Overspeed training takes sprint intervals to the next level.
There are a plethora of ways to increase running speed—track intervals, plyometrics and specialized strength training, to name a few. But one you may not be familiar with is overspeed training, which requires running at a speed that pushes the body past what it is accustomed to during sprinting pace, prompting neuromuscular development and training leg muscles to contract and legs to turn over faster.
Overspeed training can be performed via three main approaches:
- Treadmill sprinting at a high speed, which forces the athlete to keep pace
- Bungee cable-assisted sprints
- Downhill sprinting, which naturally forces the legs to turn over faster
Greg Moore, a performance specialist at St. Vincent Sports Performance in Indianapolis, says that while overspeed training can be effective, athletes should exercise caution to avoid injuries associated with explosive movements.
“An athlete must progressively implement these methods into a training program in order to decrease the likelihood of injury and increase maximal gains,” he explains. “With a consistent and systematic overspeed training program, unassisted running speeds will be improved by the recruiting of more muscle fibers and through improvements in stride length and stride frequency.”
Not only is it important to ease into overspeed workouts in terms of reps and speed, but also to perform them when you’re fully recovered to ensure that you are able to maintain proper form.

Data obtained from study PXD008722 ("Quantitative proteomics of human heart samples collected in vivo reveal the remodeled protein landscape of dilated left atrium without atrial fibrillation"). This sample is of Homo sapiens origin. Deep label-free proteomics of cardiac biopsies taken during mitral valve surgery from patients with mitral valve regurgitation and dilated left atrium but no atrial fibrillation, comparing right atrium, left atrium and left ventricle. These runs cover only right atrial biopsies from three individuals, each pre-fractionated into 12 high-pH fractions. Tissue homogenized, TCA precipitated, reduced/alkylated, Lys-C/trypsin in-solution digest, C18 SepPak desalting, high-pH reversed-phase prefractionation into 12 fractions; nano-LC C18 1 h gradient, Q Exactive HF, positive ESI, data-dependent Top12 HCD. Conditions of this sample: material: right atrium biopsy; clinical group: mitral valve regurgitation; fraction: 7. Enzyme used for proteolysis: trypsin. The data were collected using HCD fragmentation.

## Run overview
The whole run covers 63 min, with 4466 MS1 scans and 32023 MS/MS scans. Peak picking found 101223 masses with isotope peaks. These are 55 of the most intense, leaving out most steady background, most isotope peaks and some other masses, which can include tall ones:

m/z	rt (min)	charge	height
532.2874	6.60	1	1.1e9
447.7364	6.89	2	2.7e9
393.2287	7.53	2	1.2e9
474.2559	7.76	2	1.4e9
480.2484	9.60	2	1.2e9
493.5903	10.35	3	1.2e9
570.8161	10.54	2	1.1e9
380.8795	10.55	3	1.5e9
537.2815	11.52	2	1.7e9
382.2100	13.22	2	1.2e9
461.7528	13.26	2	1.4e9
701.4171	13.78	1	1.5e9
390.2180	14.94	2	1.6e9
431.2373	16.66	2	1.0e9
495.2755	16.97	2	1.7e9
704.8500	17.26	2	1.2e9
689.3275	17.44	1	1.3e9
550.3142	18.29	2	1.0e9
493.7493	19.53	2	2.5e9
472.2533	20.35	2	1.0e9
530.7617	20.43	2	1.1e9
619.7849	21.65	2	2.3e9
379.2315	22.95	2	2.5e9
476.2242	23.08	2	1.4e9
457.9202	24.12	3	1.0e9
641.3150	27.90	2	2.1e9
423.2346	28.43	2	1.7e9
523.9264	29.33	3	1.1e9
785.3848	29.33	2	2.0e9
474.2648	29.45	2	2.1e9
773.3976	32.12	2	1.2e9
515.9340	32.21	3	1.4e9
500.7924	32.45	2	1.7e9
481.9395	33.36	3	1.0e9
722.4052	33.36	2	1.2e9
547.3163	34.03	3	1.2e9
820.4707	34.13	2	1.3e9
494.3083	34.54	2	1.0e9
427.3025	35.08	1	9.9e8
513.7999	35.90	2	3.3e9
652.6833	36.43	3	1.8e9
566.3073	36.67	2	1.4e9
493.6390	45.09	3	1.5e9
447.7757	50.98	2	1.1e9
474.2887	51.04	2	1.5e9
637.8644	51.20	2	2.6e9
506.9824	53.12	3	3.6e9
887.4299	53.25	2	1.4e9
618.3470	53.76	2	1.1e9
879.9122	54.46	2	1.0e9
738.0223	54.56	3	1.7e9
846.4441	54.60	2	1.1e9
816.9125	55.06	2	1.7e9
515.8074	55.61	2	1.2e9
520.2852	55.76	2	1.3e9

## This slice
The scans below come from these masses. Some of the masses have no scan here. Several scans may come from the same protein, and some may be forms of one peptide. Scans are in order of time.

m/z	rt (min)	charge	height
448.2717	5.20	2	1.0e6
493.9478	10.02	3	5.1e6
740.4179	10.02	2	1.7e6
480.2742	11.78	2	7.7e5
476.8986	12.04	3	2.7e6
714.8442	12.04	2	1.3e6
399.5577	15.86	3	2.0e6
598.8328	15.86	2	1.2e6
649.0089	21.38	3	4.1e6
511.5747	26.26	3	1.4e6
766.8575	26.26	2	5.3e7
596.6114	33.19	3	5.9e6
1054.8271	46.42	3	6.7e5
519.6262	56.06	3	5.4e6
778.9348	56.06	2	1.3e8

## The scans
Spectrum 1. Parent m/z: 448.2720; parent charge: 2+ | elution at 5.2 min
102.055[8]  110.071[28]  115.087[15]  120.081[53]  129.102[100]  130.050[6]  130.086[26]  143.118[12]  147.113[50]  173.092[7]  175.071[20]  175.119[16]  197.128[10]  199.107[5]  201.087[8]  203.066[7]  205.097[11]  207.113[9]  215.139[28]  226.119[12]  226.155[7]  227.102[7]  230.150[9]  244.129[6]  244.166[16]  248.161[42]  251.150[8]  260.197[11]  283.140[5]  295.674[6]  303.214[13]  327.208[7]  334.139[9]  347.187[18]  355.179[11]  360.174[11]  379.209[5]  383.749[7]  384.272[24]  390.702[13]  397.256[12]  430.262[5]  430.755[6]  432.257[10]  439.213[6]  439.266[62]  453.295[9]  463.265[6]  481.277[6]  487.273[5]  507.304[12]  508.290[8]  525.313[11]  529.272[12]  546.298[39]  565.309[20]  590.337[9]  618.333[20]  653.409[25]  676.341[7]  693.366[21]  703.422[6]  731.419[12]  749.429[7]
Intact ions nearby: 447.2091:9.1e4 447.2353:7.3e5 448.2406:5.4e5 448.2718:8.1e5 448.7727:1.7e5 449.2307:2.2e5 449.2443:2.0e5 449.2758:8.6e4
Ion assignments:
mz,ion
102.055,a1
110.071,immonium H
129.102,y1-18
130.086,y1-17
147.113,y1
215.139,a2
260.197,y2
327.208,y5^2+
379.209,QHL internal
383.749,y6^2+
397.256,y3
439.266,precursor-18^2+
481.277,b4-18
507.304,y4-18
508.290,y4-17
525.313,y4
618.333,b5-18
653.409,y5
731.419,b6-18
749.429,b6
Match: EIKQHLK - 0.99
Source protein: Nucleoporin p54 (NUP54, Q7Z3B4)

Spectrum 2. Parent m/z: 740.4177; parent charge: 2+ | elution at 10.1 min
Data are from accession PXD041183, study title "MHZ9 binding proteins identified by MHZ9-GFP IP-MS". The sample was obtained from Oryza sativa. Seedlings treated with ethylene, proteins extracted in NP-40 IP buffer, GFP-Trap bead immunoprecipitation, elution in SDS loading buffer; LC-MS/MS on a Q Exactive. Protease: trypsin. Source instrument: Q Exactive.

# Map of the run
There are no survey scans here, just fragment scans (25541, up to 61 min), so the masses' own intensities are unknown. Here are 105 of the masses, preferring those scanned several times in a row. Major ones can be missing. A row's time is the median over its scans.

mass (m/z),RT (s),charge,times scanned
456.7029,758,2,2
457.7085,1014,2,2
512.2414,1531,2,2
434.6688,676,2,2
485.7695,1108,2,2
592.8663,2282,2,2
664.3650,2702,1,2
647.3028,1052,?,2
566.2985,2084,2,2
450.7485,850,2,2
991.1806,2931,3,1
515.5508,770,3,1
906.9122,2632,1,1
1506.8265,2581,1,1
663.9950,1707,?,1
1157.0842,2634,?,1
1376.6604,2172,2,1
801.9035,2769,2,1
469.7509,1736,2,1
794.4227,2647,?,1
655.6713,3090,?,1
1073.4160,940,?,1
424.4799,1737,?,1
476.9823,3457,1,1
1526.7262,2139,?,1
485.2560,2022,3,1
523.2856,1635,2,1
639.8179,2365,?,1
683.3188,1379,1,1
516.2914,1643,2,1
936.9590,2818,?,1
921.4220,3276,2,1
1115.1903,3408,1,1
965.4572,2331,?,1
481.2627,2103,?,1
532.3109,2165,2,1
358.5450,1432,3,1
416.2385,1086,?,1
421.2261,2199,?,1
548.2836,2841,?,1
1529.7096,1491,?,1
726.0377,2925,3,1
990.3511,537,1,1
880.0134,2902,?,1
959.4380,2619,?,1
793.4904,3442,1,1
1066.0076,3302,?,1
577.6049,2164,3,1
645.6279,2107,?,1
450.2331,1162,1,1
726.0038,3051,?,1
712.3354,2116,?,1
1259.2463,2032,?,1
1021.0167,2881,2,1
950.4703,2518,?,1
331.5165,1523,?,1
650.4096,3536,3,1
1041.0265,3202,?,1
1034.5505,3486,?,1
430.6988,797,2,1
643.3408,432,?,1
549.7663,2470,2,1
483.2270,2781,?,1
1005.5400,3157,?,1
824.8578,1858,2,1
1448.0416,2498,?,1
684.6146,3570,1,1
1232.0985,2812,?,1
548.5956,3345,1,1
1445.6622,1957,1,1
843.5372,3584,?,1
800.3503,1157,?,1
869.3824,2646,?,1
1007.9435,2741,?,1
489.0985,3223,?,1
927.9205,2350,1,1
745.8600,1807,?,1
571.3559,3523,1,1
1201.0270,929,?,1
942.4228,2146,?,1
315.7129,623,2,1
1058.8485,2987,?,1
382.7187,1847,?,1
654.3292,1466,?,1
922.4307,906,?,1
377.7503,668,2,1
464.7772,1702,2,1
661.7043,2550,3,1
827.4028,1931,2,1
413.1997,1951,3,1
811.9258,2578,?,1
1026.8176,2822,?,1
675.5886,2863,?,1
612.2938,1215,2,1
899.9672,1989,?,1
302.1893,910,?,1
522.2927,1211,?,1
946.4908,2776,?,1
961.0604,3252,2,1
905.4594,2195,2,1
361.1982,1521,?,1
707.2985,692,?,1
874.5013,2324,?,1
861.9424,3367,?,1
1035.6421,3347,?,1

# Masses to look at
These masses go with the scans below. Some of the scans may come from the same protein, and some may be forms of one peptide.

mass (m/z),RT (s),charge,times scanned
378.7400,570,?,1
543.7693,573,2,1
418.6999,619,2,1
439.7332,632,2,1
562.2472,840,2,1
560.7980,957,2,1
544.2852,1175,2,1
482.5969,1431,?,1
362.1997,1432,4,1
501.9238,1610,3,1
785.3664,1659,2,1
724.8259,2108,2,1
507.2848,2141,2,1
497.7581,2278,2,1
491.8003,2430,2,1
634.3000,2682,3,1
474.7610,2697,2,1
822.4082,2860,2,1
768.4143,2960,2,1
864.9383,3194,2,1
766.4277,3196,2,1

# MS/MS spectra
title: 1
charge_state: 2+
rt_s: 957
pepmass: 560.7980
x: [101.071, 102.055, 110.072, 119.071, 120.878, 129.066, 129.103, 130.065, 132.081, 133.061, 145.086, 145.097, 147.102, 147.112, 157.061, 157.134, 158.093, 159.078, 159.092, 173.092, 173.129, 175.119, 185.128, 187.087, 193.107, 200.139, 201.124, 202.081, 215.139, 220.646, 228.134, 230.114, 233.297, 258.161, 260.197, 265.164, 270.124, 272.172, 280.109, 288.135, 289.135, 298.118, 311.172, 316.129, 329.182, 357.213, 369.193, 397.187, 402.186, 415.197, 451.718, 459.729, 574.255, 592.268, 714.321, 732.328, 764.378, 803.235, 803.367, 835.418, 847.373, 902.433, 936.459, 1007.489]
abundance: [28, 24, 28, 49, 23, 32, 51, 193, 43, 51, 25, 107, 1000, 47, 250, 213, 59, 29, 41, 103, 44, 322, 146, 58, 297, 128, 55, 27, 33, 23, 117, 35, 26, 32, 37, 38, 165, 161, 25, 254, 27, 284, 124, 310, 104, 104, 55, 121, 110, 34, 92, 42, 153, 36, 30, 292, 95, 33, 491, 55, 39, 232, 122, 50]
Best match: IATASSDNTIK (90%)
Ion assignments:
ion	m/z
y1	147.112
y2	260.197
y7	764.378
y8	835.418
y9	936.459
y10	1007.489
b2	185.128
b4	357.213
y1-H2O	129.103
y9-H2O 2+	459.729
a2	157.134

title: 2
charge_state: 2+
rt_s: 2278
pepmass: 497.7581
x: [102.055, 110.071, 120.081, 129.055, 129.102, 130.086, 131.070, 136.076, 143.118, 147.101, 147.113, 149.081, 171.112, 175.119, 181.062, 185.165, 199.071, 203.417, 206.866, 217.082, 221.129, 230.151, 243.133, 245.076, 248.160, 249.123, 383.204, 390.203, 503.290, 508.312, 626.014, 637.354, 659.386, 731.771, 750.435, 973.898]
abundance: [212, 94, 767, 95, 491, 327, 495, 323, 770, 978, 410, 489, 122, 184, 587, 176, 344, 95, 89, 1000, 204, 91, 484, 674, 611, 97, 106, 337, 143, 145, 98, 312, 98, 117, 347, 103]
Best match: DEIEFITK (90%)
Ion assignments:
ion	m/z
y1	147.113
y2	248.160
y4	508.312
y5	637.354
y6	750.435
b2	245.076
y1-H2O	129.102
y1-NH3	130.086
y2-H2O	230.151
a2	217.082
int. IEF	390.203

Want to incorporate overspeed training into your routine? Moore suggests the following tips:
1. Perform unassisted runs in the same workout as overspeed sprints. Research and anecdotal evidence suggest that athletes will run faster unassisted immediately following overspeed training. You’ve got roughly a 10-minute window to do unassisted sprints following overspeed sprints to garner the most benefits.
2. Keep overspeed sprint pace to within 10 percent of unassisted speed. Everyone has experienced that out-of-control feeling when careening down a steep hill. No matter how you implement overspeed training, you put yourself at risk for injury if you are going so fast that you aren’t able to maintain an athletic and efficient gait.
3. Perfect your sprinting technique. Think about running tall, strong and relaxed during overspeed sprints. Proper form is imperative to achieving top speed.
Whether you’re training for a race with abundant hills or you’re simply looking to increase your foot speed, downhill repeats offer a great training and technique session. Perform this workout well-rested one time per week. Moore suggests utilizing a gentle downhill grade of between 1 and 2 percent.
10 minutes easy jogging warm-up
5–8 x 20–30-meter downhill sprints (starting with 5 and adding extra repeats in coming weeks and months)
Walk or jog back up the hill after each repeat
2 minutes rest
5–8 x 20–30-meter flat sprints (on pavement, grass or a track)
Walk or jog back to the start after each
10 minutes easy jogging